Recipient of the Social EnterPrize in 2011, the Potluck Café Society is featured in the latest edition of our case study series, our effort to more effectively tell the stories of amazing Canadian social enterprises.
Written by RADIUS of the Beedie School of Business, Simon Fraser University, the study demonstrates a social enterprise committed to extensive and ongoing evolution – from pivots in its models, to changes in leadership, to impact that ranges from serving sandwiches to systemic food security.
“Tell me a fact and I’ll learn. Tell me a truth and I’ll believe. But tell me a story and it will live in my heart forever” Native American Proverb
Created by the Trico Charitable Foundation in 2011, the biennial Social EnterPrize celebrate and advance leadership and excellence in social entrepreneurship in Canada. Social enterprises are organizations, for-profit or not-for-profit, that blend the social and the entrepreneurial by using business models/markets to solve social problems.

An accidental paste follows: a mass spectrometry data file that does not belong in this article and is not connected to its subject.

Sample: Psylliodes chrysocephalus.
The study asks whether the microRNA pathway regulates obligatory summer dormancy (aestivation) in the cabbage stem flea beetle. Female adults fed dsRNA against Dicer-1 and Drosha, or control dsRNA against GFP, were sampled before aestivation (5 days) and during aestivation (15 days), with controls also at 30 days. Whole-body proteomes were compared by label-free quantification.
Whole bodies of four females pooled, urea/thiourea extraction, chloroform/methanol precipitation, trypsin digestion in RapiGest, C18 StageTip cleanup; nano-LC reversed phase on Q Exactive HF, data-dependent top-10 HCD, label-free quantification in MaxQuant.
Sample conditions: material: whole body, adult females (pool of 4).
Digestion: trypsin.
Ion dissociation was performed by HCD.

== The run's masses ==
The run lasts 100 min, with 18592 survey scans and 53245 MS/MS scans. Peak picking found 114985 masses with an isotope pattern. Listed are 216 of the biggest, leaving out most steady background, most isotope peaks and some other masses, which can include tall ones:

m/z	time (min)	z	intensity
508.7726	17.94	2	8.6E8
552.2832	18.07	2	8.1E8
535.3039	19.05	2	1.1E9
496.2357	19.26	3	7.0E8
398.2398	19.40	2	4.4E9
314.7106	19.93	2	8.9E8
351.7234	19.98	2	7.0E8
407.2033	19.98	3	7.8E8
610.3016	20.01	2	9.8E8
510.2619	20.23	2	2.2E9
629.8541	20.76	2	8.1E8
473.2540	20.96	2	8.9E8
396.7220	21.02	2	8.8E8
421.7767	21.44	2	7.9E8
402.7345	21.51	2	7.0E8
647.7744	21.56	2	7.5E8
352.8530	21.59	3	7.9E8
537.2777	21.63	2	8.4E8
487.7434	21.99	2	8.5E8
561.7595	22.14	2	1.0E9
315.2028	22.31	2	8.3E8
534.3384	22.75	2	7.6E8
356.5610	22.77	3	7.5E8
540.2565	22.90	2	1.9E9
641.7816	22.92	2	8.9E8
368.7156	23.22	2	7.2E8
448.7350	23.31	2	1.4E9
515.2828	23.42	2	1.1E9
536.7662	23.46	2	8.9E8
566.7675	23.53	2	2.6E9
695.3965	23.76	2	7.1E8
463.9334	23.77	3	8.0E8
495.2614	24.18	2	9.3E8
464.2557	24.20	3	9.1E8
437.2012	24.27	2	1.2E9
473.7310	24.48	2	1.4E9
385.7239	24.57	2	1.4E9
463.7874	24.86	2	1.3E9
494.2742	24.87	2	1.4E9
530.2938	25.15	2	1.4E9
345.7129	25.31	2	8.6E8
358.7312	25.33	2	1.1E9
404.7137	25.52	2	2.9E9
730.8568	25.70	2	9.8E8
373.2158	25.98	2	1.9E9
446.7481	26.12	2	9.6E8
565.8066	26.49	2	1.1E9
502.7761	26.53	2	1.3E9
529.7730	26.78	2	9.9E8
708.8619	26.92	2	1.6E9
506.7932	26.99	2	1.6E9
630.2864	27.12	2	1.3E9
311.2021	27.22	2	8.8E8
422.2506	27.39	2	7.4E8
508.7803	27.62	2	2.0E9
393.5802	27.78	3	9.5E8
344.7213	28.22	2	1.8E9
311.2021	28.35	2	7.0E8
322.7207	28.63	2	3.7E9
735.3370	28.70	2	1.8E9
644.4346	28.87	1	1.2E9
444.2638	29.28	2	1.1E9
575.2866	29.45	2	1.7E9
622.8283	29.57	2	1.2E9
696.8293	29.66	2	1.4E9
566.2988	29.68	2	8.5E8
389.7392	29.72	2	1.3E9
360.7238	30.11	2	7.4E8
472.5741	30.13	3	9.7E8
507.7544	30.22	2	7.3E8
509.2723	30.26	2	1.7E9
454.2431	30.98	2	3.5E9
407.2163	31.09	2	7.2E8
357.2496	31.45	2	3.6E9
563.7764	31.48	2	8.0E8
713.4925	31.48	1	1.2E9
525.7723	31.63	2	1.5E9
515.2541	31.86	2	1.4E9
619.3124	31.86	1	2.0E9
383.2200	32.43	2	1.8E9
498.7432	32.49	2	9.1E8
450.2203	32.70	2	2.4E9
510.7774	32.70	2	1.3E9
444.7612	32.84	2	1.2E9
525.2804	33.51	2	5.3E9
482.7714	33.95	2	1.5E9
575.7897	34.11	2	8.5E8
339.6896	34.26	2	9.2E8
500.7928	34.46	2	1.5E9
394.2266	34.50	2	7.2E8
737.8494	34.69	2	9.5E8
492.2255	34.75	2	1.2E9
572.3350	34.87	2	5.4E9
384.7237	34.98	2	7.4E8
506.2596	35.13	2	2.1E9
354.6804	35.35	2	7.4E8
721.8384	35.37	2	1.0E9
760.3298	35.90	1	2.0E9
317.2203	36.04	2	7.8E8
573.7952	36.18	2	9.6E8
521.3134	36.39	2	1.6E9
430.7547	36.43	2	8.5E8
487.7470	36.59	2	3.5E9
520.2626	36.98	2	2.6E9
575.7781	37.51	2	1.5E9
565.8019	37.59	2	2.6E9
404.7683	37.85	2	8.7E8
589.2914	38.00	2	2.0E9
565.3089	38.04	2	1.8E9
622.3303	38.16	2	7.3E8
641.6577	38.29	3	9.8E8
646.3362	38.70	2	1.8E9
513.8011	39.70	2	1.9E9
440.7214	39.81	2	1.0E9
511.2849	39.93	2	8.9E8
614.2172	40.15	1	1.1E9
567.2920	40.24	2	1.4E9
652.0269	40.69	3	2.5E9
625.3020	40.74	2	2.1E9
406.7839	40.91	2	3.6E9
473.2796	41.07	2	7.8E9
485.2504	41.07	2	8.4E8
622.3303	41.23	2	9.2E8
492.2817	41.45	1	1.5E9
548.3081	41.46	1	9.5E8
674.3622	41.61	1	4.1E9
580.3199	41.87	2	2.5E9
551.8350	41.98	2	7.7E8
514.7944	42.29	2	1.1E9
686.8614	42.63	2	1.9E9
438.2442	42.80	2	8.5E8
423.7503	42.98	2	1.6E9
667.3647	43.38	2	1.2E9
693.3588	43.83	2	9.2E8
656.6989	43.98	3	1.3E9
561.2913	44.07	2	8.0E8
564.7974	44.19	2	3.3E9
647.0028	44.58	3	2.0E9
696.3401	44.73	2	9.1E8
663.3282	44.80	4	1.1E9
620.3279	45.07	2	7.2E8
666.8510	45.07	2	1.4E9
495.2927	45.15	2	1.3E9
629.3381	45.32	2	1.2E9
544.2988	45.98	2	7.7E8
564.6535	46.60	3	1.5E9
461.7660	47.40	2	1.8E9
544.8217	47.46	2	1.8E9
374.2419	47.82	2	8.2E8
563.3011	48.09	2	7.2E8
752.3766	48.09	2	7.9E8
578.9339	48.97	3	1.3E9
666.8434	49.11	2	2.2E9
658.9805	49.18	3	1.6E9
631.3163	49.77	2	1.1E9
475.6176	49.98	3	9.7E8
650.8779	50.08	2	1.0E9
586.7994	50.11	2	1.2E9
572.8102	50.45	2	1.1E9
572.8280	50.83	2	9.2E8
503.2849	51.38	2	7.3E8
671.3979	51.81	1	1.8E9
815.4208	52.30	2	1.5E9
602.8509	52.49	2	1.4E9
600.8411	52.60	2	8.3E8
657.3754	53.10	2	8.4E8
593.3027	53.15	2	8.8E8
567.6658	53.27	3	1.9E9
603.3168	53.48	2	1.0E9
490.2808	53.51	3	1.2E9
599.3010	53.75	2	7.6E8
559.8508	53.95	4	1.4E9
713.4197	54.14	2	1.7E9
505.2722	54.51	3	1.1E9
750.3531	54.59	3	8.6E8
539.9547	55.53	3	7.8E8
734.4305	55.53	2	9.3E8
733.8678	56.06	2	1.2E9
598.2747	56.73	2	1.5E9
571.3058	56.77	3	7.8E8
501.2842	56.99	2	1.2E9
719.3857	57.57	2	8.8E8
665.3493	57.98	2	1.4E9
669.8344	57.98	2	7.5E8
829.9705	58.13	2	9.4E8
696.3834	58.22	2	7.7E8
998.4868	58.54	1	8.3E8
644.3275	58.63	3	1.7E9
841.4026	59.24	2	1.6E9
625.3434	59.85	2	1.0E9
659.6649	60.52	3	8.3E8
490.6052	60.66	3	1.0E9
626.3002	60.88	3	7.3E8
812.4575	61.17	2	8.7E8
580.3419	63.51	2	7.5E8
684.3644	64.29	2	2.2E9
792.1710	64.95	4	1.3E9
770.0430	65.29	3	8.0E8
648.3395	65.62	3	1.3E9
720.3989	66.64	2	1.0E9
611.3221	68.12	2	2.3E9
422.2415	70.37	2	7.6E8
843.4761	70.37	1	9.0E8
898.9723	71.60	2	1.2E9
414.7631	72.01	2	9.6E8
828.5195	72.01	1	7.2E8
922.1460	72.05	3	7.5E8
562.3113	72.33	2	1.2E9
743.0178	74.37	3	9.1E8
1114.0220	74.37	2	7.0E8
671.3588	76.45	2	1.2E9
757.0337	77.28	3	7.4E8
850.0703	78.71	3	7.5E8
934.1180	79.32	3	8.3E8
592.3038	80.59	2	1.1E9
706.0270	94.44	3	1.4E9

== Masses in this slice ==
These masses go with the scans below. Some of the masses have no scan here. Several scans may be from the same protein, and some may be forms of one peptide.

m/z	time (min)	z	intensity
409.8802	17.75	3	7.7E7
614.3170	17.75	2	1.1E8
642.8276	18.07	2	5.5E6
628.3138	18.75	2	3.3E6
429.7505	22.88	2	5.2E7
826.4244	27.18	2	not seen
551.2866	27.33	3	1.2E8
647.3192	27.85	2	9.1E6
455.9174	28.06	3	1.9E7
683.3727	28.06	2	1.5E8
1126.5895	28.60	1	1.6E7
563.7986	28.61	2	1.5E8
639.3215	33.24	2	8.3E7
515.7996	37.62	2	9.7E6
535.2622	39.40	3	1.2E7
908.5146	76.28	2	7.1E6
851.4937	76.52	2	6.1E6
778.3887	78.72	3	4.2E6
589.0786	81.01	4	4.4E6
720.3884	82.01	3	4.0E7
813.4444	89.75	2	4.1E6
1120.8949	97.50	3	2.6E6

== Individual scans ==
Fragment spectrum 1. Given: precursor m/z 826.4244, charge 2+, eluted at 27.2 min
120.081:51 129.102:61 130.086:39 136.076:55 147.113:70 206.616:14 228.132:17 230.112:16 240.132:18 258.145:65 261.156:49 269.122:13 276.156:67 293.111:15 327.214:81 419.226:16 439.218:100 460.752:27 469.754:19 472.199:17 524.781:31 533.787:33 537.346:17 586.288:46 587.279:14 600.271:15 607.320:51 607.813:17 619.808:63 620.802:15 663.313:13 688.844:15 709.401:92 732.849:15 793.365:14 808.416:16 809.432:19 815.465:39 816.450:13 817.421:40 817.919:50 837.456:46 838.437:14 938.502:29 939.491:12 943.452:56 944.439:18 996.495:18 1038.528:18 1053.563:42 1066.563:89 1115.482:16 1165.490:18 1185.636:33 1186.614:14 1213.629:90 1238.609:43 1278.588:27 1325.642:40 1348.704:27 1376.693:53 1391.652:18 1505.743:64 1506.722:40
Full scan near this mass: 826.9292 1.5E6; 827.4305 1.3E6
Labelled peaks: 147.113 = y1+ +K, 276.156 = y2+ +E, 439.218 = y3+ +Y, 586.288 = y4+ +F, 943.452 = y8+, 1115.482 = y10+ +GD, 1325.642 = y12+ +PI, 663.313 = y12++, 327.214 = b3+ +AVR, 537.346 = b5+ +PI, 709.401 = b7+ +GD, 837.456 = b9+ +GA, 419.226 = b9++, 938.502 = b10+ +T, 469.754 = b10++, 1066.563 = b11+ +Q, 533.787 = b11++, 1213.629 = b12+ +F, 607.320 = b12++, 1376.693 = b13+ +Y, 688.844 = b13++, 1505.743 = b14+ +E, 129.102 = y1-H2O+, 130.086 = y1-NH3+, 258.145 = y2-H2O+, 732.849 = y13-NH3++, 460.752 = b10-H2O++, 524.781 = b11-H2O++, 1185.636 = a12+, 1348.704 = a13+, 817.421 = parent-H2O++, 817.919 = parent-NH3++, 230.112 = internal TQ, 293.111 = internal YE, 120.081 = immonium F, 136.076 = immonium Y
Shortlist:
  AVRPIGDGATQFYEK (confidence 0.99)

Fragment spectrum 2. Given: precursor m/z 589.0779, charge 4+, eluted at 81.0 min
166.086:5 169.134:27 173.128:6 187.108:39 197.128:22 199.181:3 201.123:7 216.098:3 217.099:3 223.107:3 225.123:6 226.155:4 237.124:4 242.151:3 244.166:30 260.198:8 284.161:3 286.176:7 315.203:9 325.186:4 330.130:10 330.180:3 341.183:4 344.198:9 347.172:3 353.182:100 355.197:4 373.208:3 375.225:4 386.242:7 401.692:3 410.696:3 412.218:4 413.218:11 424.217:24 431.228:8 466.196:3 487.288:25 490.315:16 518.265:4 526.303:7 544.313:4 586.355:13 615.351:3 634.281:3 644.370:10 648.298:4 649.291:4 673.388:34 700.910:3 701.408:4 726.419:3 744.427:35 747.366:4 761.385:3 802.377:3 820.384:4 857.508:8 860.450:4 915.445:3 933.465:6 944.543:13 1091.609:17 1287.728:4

The Trico Charitable Foundation is inviting Canadian post-secondary institutions to apply to undertake case studies on its Social EnterPrize recipients. In total, five social enterprises will be studied:
three Vancouver-based organizations: The Cleaning Solution, Mission Possible, & Potluck Cafe;
one Hawkesbury, Ontario-based organization: Groupe Convex Prescott-Russell; and
one Calgary-based organization: Women In Need Society [WINS].
This article was originally published on February 5th, 2016 on the SiG website. It has been cross-posted with permission from the author Kelsey Spitz, Senior Associate at SiG National.
“The truth about stories is that that’s all we are…” ― Thomas King, The Truth About Stories (2003)
This article was originally published on October 23rd, 2015 on the Social Finance website. It has been cross-posted with permission from the author Kevin Taylor, Senior Associate, MaRS Centre for Impact Investing.
This article was originally published on October 30th, 2015 on the Social Finance website. It has been cross-posted with permission from the author Ellen Martin, COO, SoJo.